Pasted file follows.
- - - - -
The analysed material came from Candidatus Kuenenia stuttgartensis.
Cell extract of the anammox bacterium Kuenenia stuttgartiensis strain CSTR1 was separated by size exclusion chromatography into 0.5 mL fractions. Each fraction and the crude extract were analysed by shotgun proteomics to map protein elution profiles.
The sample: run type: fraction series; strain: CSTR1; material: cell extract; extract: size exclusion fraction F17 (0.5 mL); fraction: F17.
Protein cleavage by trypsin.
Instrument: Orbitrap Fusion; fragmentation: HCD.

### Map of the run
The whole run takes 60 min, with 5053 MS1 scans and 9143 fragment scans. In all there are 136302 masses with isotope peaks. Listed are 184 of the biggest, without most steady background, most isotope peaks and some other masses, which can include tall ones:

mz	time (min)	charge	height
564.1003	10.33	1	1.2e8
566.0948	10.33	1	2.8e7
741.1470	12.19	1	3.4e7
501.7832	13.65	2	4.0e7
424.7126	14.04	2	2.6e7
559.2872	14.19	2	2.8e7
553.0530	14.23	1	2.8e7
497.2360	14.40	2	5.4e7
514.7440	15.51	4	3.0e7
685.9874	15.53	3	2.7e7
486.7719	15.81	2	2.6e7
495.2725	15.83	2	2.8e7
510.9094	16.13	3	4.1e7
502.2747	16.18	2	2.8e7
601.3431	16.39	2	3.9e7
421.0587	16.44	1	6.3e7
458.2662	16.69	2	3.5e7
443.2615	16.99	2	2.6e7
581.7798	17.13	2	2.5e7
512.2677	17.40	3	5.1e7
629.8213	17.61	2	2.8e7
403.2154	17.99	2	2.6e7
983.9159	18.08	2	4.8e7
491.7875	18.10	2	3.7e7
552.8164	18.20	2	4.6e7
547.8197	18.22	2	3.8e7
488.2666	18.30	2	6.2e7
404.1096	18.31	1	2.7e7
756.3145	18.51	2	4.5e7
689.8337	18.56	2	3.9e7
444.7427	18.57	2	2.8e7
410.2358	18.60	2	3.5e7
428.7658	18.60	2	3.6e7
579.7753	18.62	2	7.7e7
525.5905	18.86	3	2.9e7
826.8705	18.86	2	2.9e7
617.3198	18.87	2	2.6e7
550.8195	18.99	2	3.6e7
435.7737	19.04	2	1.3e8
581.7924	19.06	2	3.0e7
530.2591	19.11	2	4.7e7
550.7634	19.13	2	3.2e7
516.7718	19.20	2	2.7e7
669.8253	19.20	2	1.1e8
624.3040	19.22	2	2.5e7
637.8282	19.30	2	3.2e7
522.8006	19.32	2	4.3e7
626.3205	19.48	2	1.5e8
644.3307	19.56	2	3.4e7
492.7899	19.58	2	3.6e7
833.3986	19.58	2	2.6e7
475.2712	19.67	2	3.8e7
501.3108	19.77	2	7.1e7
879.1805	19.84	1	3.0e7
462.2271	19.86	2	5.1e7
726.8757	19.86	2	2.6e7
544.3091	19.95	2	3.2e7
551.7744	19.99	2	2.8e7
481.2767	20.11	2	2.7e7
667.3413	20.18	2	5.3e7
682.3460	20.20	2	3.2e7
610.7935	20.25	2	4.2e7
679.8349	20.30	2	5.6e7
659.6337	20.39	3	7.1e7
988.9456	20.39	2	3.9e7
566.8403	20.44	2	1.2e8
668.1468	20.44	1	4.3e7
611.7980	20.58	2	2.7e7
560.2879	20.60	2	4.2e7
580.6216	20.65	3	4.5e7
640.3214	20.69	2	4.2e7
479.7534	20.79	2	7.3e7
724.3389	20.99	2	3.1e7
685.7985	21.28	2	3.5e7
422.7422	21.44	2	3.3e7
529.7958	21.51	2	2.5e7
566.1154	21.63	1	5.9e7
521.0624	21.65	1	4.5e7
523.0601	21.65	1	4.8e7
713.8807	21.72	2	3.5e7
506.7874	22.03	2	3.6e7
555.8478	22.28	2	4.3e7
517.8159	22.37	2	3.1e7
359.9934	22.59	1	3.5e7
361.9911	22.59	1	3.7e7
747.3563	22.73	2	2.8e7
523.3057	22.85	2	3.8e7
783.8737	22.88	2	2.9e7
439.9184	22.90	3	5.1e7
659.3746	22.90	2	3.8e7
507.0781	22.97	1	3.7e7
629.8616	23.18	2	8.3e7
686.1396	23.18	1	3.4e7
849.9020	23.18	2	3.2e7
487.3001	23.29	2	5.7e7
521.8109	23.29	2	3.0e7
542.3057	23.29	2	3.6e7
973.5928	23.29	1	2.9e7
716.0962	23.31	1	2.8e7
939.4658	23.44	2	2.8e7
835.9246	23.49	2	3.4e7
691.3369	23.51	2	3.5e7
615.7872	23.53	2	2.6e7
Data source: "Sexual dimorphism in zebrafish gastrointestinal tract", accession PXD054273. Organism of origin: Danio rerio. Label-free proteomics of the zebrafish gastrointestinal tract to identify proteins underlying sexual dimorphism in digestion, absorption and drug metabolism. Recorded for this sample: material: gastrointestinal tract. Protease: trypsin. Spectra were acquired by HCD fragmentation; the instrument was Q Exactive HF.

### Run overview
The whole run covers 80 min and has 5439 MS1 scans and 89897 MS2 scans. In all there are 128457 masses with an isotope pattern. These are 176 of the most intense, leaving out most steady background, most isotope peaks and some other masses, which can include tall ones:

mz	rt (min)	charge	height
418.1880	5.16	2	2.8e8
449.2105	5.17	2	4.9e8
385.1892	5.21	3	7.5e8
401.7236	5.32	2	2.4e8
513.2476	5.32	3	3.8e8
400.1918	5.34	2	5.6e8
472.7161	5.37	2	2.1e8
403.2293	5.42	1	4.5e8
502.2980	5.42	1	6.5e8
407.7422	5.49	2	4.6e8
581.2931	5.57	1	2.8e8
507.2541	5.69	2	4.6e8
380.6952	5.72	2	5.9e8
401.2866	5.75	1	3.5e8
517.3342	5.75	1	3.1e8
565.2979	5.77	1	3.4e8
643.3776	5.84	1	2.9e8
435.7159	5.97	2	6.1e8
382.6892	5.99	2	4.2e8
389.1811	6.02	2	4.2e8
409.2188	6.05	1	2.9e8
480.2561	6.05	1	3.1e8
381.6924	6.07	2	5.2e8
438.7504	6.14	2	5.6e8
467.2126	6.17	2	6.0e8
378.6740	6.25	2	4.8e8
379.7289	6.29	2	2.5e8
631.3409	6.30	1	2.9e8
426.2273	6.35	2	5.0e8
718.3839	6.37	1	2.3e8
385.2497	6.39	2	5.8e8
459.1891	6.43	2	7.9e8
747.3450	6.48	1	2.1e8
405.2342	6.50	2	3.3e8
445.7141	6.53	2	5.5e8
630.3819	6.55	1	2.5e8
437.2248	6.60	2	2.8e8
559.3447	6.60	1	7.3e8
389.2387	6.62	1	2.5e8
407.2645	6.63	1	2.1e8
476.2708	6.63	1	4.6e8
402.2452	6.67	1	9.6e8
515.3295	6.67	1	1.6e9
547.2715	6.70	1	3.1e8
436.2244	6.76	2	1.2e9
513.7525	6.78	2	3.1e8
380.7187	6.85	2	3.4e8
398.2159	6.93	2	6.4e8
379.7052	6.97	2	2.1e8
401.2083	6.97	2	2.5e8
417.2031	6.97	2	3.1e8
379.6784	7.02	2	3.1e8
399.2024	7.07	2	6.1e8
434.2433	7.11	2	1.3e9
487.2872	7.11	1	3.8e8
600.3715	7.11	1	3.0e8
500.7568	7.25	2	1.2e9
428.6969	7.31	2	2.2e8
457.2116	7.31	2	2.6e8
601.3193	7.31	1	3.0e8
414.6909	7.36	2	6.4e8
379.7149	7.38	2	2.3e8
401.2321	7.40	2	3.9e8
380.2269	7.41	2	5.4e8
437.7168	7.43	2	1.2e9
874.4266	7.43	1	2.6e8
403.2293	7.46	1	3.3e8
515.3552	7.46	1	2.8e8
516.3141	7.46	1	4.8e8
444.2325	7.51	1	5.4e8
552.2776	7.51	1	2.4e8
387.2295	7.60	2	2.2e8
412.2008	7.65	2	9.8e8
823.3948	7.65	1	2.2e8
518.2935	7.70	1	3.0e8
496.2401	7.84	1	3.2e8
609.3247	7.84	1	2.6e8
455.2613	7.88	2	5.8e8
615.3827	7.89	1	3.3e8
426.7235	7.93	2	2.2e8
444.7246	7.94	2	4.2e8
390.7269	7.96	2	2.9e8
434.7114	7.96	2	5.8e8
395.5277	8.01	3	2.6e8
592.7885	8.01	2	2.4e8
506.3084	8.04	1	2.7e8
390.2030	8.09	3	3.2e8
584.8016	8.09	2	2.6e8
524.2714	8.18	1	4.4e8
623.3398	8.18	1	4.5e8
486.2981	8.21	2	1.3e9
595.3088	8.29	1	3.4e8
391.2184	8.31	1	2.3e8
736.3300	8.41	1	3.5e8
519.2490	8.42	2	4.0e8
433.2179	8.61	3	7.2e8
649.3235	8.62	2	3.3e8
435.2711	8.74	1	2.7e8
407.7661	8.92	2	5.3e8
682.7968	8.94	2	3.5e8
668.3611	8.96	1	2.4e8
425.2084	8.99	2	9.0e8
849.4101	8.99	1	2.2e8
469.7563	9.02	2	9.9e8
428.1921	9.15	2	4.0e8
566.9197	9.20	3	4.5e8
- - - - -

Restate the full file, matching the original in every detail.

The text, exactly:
The analysed material came from Candidatus Kuenenia stuttgartensis.
Cell extract of the anammox bacterium Kuenenia stuttgartiensis strain CSTR1 was separated by size exclusion chromatography into 0.5 mL fractions. Each fraction and the crude extract were analysed by shotgun proteomics to map protein elution profiles.
The sample: run type: fraction series; strain: CSTR1; material: cell extract; extract: size exclusion fraction F17 (0.5 mL); fraction: F17.
Protein cleavage by trypsin.
Instrument: Orbitrap Fusion; fragmentation: HCD.

### Map of the run
The whole run takes 60 min, with 5053 MS1 scans and 9143 fragment scans. In all there are 136302 masses with isotope peaks. Listed are 184 of the biggest, without most steady background, most isotope peaks and some other masses, which can include tall ones:

mz	time (min)	charge	height
564.1003	10.33	1	1.2e8
566.0948	10.33	1	2.8e7
741.1470	12.19	1	3.4e7
501.7832	13.65	2	4.0e7
424.7126	14.04	2	2.6e7
559.2872	14.19	2	2.8e7
553.0530	14.23	1	2.8e7
497.2360	14.40	2	5.4e7
514.7440	15.51	4	3.0e7
685.9874	15.53	3	2.7e7
486.7719	15.81	2	2.6e7
495.2725	15.83	2	2.8e7
510.9094	16.13	3	4.1e7
502.2747	16.18	2	2.8e7
601.3431	16.39	2	3.9e7
421.0587	16.44	1	6.3e7
458.2662	16.69	2	3.5e7
443.2615	16.99	2	2.6e7
581.7798	17.13	2	2.5e7
512.2677	17.40	3	5.1e7
629.8213	17.61	2	2.8e7
403.2154	17.99	2	2.6e7
983.9159	18.08	2	4.8e7
491.7875	18.10	2	3.7e7
552.8164	18.20	2	4.6e7
547.8197	18.22	2	3.8e7
488.2666	18.30	2	6.2e7
404.1096	18.31	1	2.7e7
756.3145	18.51	2	4.5e7
689.8337	18.56	2	3.9e7
444.7427	18.57	2	2.8e7
410.2358	18.60	2	3.5e7
428.7658	18.60	2	3.6e7
579.7753	18.62	2	7.7e7
525.5905	18.86	3	2.9e7
826.8705	18.86	2	2.9e7
617.3198	18.87	2	2.6e7
550.8195	18.99	2	3.6e7
435.7737	19.04	2	1.3e8
581.7924	19.06	2	3.0e7
530.2591	19.11	2	4.7e7
550.7634	19.13	2	3.2e7
516.7718	19.20	2	2.7e7
669.8253	19.20	2	1.1e8
624.3040	19.22	2	2.5e7
637.8282	19.30	2	3.2e7
522.8006	19.32	2	4.3e7
626.3205	19.48	2	1.5e8
644.3307	19.56	2	3.4e7
492.7899	19.58	2	3.6e7
833.3986	19.58	2	2.6e7
475.2712	19.67	2	3.8e7
501.3108	19.77	2	7.1e7
879.1805	19.84	1	3.0e7
462.2271	19.86	2	5.1e7
726.8757	19.86	2	2.6e7
544.3091	19.95	2	3.2e7
551.7744	19.99	2	2.8e7
481.2767	20.11	2	2.7e7
667.3413	20.18	2	5.3e7
682.3460	20.20	2	3.2e7
610.7935	20.25	2	4.2e7
679.8349	20.30	2	5.6e7
659.6337	20.39	3	7.1e7
988.9456	20.39	2	3.9e7
566.8403	20.44	2	1.2e8
668.1468	20.44	1	4.3e7
611.7980	20.58	2	2.7e7
560.2879	20.60	2	4.2e7
580.6216	20.65	3	4.5e7
640.3214	20.69	2	4.2e7
479.7534	20.79	2	7.3e7
724.3389	20.99	2	3.1e7
685.7985	21.28	2	3.5e7
422.7422	21.44	2	3.3e7
529.7958	21.51	2	2.5e7
566.1154	21.63	1	5.9e7
521.0624	21.65	1	4.5e7
523.0601	21.65	1	4.8e7
713.8807	21.72	2	3.5e7
506.7874	22.03	2	3.6e7
555.8478	22.28	2	4.3e7
517.8159	22.37	2	3.1e7
359.9934	22.59	1	3.5e7
361.9911	22.59	1	3.7e7
747.3563	22.73	2	2.8e7
523.3057	22.85	2	3.8e7
783.8737	22.88	2	2.9e7
439.9184	22.90	3	5.1e7
659.3746	22.90	2	3.8e7
507.0781	22.97	1	3.7e7
629.8616	23.18	2	8.3e7
686.1396	23.18	1	3.4e7
849.9020	23.18	2	3.2e7
487.3001	23.29	2	5.7e7
521.8109	23.29	2	3.0e7
542.3057	23.29	2	3.6e7
973.5928	23.29	1	2.9e7
716.0962	23.31	1	2.8e7
939.4658	23.44	2	2.8e7
835.9246	23.49	2	3.4e7
691.3369	23.51	2	3.5e7
615.7872	23.53	2	2.6e7
Data source: "Sexual dimorphism in zebrafish gastrointestinal tract", accession PXD054273. Organism of origin: Danio rerio. Label-free proteomics of the zebrafish gastrointestinal tract to identify proteins underlying sexual dimorphism in digestion, absorption and drug metabolism. Recorded for this sample: material: gastrointestinal tract. Protease: trypsin. Spectra were acquired by HCD fragmentation; the instrument was Q Exactive HF.

### Run overview
The whole run covers 80 min and has 5439 MS1 scans and 89897 MS2 scans. In all there are 128457 masses with an isotope pattern. These are 176 of the most intense, leaving out most steady background, most isotope peaks and some other masses, which can include tall ones:

mz	rt (min)	charge	height
418.1880	5.16	2	2.8e8
449.2105	5.17	2	4.9e8
385.1892	5.21	3	7.5e8
401.7236	5.32	2	2.4e8
513.2476	5.32	3	3.8e8
400.1918	5.34	2	5.6e8
472.7161	5.37	2	2.1e8
403.2293	5.42	1	4.5e8
502.2980	5.42	1	6.5e8
407.7422	5.49	2	4.6e8
581.2931	5.57	1	2.8e8
507.2541	5.69	2	4.6e8
380.6952	5.72	2	5.9e8
401.2866	5.75	1	3.5e8
517.3342	5.75	1	3.1e8
565.2979	5.77	1	3.4e8
643.3776	5.84	1	2.9e8
435.7159	5.97	2	6.1e8
382.6892	5.99	2	4.2e8
389.1811	6.02	2	4.2e8
409.2188	6.05	1	2.9e8
480.2561	6.05	1	3.1e8
381.6924	6.07	2	5.2e8
438.7504	6.14	2	5.6e8
467.2126	6.17	2	6.0e8
378.6740	6.25	2	4.8e8
379.7289	6.29	2	2.5e8
631.3409	6.30	1	2.9e8
426.2273	6.35	2	5.0e8
718.3839	6.37	1	2.3e8
385.2497	6.39	2	5.8e8
459.1891	6.43	2	7.9e8
747.3450	6.48	1	2.1e8
405.2342	6.50	2	3.3e8
445.7141	6.53	2	5.5e8
630.3819	6.55	1	2.5e8
437.2248	6.60	2	2.8e8
559.3447	6.60	1	7.3e8
389.2387	6.62	1	2.5e8
407.2645	6.63	1	2.1e8
476.2708	6.63	1	4.6e8
402.2452	6.67	1	9.6e8
515.3295	6.67	1	1.6e9
547.2715	6.70	1	3.1e8
436.2244	6.76	2	1.2e9
513.7525	6.78	2	3.1e8
380.7187	6.85	2	3.4e8
398.2159	6.93	2	6.4e8
379.7052	6.97	2	2.1e8
401.2083	6.97	2	2.5e8
417.2031	6.97	2	3.1e8
379.6784	7.02	2	3.1e8
399.2024	7.07	2	6.1e8
434.2433	7.11	2	1.3e9
487.2872	7.11	1	3.8e8
600.3715	7.11	1	3.0e8
500.7568	7.25	2	1.2e9
428.6969	7.31	2	2.2e8
457.2116	7.31	2	2.6e8
601.3193	7.31	1	3.0e8
414.6909	7.36	2	6.4e8
379.7149	7.38	2	2.3e8
401.2321	7.40	2	3.9e8
380.2269	7.41	2	5.4e8
437.7168	7.43	2	1.2e9
874.4266	7.43	1	2.6e8
403.2293	7.46	1	3.3e8
515.3552	7.46	1	2.8e8
516.3141	7.46	1	4.8e8
444.2325	7.51	1	5.4e8
552.2776	7.51	1	2.4e8
387.2295	7.60	2	2.2e8
412.2008	7.65	2	9.8e8
823.3948	7.65	1	2.2e8
518.2935	7.70	1	3.0e8
496.2401	7.84	1	3.2e8
609.3247	7.84	1	2.6e8
455.2613	7.88	2	5.8e8
615.3827	7.89	1	3.3e8
426.7235	7.93	2	2.2e8
444.7246	7.94	2	4.2e8
390.7269	7.96	2	2.9e8
434.7114	7.96	2	5.8e8
395.5277	8.01	3	2.6e8
592.7885	8.01	2	2.4e8
506.3084	8.04	1	2.7e8
390.2030	8.09	3	3.2e8
584.8016	8.09	2	2.6e8
524.2714	8.18	1	4.4e8
623.3398	8.18	1	4.5e8
486.2981	8.21	2	1.3e9
595.3088	8.29	1	3.4e8
391.2184	8.31	1	2.3e8
736.3300	8.41	1	3.5e8
519.2490	8.42	2	4.0e8
433.2179	8.61	3	7.2e8
649.3235	8.62	2	3.3e8
435.2711	8.74	1	2.7e8
407.7661	8.92	2	5.3e8
682.7968	8.94	2	3.5e8
668.3611	8.96	1	2.4e8
425.2084	8.99	2	9.0e8
849.4101	8.99	1	2.2e8
469.7563	9.02	2	9.9e8
428.1921	9.15	2	4.0e8
566.9197	9.20	3	4.5e8